11 NOVEMBER 1905, Page 14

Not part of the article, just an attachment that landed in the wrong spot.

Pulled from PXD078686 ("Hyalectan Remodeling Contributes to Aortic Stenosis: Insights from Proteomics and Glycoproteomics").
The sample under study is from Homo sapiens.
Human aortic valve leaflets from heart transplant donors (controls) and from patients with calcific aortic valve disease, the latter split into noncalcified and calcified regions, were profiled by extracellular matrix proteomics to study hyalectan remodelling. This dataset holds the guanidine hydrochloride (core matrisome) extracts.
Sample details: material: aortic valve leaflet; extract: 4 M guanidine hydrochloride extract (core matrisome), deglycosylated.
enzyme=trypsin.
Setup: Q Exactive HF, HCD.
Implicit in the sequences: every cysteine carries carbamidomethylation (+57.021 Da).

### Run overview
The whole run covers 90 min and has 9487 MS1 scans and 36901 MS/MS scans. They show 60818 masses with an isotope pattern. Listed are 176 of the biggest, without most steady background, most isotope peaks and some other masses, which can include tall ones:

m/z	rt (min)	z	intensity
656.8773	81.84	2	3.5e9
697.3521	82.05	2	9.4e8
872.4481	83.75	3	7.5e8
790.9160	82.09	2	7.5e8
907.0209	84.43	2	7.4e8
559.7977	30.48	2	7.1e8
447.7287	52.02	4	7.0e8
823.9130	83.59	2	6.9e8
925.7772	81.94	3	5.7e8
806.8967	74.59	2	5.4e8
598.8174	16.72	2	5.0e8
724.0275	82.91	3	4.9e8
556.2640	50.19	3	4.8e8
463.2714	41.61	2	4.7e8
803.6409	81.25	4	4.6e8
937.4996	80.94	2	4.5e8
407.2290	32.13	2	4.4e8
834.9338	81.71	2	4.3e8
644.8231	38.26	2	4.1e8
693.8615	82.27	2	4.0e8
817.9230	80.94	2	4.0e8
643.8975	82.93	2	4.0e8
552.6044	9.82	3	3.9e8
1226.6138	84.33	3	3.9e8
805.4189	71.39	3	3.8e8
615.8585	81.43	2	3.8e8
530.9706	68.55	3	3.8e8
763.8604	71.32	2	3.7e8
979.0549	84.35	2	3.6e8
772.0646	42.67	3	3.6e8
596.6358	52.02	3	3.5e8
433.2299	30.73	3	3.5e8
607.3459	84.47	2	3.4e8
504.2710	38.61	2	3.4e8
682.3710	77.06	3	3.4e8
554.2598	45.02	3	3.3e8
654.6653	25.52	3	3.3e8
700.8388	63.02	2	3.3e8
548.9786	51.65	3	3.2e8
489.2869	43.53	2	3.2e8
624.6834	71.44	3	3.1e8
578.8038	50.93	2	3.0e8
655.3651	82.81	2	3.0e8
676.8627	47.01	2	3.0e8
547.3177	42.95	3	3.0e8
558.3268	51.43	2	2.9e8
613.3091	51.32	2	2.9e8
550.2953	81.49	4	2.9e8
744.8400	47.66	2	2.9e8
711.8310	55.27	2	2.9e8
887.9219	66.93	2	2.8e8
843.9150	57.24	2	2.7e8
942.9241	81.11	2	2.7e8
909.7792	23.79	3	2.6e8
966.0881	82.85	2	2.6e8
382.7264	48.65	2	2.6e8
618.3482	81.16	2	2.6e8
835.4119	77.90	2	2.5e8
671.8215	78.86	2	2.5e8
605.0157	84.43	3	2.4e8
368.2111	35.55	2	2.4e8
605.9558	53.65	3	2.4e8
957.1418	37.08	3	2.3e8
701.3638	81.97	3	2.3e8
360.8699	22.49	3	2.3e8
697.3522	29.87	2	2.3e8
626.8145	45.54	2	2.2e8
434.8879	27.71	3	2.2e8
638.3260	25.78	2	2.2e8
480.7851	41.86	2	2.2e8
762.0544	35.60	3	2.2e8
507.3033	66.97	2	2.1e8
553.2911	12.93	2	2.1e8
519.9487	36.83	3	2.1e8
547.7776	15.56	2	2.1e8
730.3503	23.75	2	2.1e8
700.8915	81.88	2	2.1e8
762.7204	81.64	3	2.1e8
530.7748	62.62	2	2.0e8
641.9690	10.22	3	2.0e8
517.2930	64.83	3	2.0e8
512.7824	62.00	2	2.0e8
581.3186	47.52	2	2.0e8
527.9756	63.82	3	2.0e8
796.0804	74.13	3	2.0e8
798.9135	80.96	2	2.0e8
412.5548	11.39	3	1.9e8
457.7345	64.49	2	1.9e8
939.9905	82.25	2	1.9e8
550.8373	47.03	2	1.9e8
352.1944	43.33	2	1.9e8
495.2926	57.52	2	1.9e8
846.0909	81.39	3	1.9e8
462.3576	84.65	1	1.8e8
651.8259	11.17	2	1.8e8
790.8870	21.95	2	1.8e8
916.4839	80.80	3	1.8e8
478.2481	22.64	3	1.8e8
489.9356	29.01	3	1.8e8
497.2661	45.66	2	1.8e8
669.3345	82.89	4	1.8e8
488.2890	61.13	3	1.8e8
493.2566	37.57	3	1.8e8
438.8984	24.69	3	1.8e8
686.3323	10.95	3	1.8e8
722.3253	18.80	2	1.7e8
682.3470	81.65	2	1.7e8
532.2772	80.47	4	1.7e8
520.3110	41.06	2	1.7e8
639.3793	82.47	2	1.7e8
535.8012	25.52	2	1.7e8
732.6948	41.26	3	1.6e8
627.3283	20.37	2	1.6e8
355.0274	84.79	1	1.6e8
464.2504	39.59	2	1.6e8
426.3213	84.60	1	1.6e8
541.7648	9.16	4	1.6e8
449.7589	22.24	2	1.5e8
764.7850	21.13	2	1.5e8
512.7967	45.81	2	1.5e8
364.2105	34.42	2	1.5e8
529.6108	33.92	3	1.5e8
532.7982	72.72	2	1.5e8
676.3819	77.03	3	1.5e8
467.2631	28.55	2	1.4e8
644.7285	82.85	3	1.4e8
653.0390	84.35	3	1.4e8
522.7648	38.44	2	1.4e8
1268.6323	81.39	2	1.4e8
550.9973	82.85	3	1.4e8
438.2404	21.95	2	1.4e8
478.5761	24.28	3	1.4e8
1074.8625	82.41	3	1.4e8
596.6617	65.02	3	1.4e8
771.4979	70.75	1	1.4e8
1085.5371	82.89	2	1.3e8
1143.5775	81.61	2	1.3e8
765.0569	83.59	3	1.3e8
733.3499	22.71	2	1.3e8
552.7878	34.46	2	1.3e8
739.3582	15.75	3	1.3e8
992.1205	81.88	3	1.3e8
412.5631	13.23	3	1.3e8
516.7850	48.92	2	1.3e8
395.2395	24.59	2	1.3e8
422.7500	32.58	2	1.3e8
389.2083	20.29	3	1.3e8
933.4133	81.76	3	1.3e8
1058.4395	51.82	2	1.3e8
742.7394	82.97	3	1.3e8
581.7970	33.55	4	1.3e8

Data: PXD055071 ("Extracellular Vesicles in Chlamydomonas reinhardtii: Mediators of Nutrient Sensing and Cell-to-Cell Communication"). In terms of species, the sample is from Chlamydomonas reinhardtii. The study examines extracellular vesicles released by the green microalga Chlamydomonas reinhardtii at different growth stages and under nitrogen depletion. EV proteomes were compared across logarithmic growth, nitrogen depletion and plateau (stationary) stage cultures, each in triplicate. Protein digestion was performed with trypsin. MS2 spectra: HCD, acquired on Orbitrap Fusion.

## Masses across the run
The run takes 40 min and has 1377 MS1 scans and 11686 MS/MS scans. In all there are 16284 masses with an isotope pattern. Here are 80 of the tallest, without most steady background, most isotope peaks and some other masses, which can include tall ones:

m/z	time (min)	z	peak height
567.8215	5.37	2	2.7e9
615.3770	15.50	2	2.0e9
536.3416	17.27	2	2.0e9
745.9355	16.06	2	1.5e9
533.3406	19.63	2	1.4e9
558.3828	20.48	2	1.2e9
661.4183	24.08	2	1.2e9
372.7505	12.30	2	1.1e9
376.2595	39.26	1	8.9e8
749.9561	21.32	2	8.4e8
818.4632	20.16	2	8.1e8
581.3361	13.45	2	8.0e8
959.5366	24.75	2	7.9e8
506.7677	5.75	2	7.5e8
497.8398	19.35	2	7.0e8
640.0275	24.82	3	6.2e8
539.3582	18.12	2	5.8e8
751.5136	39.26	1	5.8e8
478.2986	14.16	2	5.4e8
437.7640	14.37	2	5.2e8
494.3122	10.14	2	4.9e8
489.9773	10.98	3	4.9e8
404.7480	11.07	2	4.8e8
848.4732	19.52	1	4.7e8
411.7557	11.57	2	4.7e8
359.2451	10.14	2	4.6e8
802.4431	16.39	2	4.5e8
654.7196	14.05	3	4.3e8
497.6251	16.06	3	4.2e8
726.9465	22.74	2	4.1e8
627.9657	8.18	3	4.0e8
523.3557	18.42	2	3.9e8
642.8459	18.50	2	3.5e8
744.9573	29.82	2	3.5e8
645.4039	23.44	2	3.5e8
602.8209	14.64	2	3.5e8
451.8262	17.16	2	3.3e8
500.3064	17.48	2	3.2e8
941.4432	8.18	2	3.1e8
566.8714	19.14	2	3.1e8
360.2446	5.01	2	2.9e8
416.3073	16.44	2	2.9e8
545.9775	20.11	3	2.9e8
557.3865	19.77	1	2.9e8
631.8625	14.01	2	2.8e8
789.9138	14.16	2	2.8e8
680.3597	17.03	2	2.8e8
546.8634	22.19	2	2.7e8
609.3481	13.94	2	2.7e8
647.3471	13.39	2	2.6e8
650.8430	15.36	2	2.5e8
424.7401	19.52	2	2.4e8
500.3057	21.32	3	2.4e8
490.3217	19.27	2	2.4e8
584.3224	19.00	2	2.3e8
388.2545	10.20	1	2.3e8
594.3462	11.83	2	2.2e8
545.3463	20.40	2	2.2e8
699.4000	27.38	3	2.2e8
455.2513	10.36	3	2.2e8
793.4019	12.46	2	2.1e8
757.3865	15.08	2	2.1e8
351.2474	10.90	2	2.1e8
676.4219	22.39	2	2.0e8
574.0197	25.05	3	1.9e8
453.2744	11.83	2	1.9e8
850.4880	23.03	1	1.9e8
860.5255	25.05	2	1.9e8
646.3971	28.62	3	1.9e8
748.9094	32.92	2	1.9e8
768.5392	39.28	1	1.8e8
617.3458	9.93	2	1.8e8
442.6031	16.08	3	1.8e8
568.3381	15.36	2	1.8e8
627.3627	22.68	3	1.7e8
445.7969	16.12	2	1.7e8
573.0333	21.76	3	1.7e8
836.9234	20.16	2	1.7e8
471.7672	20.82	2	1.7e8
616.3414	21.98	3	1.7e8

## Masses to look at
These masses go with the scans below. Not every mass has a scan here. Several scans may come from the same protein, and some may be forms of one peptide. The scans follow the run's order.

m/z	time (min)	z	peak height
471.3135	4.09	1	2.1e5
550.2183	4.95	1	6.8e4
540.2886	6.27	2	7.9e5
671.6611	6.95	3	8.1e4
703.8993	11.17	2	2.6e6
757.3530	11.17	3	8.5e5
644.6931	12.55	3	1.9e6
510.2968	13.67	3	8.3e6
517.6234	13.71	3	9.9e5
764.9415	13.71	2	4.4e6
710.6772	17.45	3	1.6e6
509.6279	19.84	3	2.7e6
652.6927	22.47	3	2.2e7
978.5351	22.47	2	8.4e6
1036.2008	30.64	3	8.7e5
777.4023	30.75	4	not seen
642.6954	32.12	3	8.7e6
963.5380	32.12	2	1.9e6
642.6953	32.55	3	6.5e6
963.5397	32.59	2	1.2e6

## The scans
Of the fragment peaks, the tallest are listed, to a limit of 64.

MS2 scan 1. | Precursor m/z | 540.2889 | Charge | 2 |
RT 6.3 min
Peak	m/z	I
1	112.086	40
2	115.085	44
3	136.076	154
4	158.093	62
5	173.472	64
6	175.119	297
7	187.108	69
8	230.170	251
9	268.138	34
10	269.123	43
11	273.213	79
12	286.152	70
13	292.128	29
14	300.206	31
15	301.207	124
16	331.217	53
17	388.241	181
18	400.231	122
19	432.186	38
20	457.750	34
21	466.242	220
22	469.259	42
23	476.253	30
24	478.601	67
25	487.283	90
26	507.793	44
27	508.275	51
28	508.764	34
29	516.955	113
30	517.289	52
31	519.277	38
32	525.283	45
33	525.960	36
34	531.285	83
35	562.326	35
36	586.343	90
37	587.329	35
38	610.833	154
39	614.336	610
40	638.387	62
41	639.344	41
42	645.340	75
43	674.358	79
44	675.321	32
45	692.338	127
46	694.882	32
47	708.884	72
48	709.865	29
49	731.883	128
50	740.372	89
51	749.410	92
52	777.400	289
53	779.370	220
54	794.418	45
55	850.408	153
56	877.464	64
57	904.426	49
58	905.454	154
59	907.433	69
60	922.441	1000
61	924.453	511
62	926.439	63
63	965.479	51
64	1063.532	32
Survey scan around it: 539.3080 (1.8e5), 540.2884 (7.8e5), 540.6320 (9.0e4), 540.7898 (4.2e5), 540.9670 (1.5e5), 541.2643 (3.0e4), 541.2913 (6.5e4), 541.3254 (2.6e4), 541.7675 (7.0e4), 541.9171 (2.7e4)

Sin,—I think you will allow a short rejoinder to your reviewer's reply in last week's issue to my previous letter. There appears to be a little confusion as to the issue. His original statement was that, owing to the influence of Lord Granville, the Peers passed a measure for the abolition of purchase in the Army. Surely it is common knowledge that they refused to do that. Otherwise the Royal Warrant and the subsequent criticism of the Government would have been un- necessary and unmeaning. It is true that the House of Lords afterwards passed a Bill providing for compensation, but as this might well be considered by them, under the circum- stances, a simple act of justice to individuals, no persuasion would be necessary. However this may be, it is not possible to describe it as a measure for the abolition of purchase. The Peers could not abolish something which had been already destroyed. Every one will agree in your reviewer's appreciation of Lord Granville's unfailing tact; the only difference has been as to its application in a particular [I am sorry to differ from your correspondent on a matter of words. As a matter of fact, (1) the Government in 1871 introduced an Army Regulation Bill providing, inter alia, for the abolition of purchase, and the payment to officers of compensation for the prices—Regulation and over- Regulation—which they had paid for their commissions ; (2) the Lords, on the Motion for the second reading, carried an amendment expressing their unwillingness to assent to the Bill, and the Royal Warrant was issued; (3) the Bill was read a second time and became law. How far this result was secured by the Royal Warrant, and how far by Lord Gran- ville's tact, is a matter of opinion which I have no desire to argue with Mr. Ralph.—THE REvIEwER.]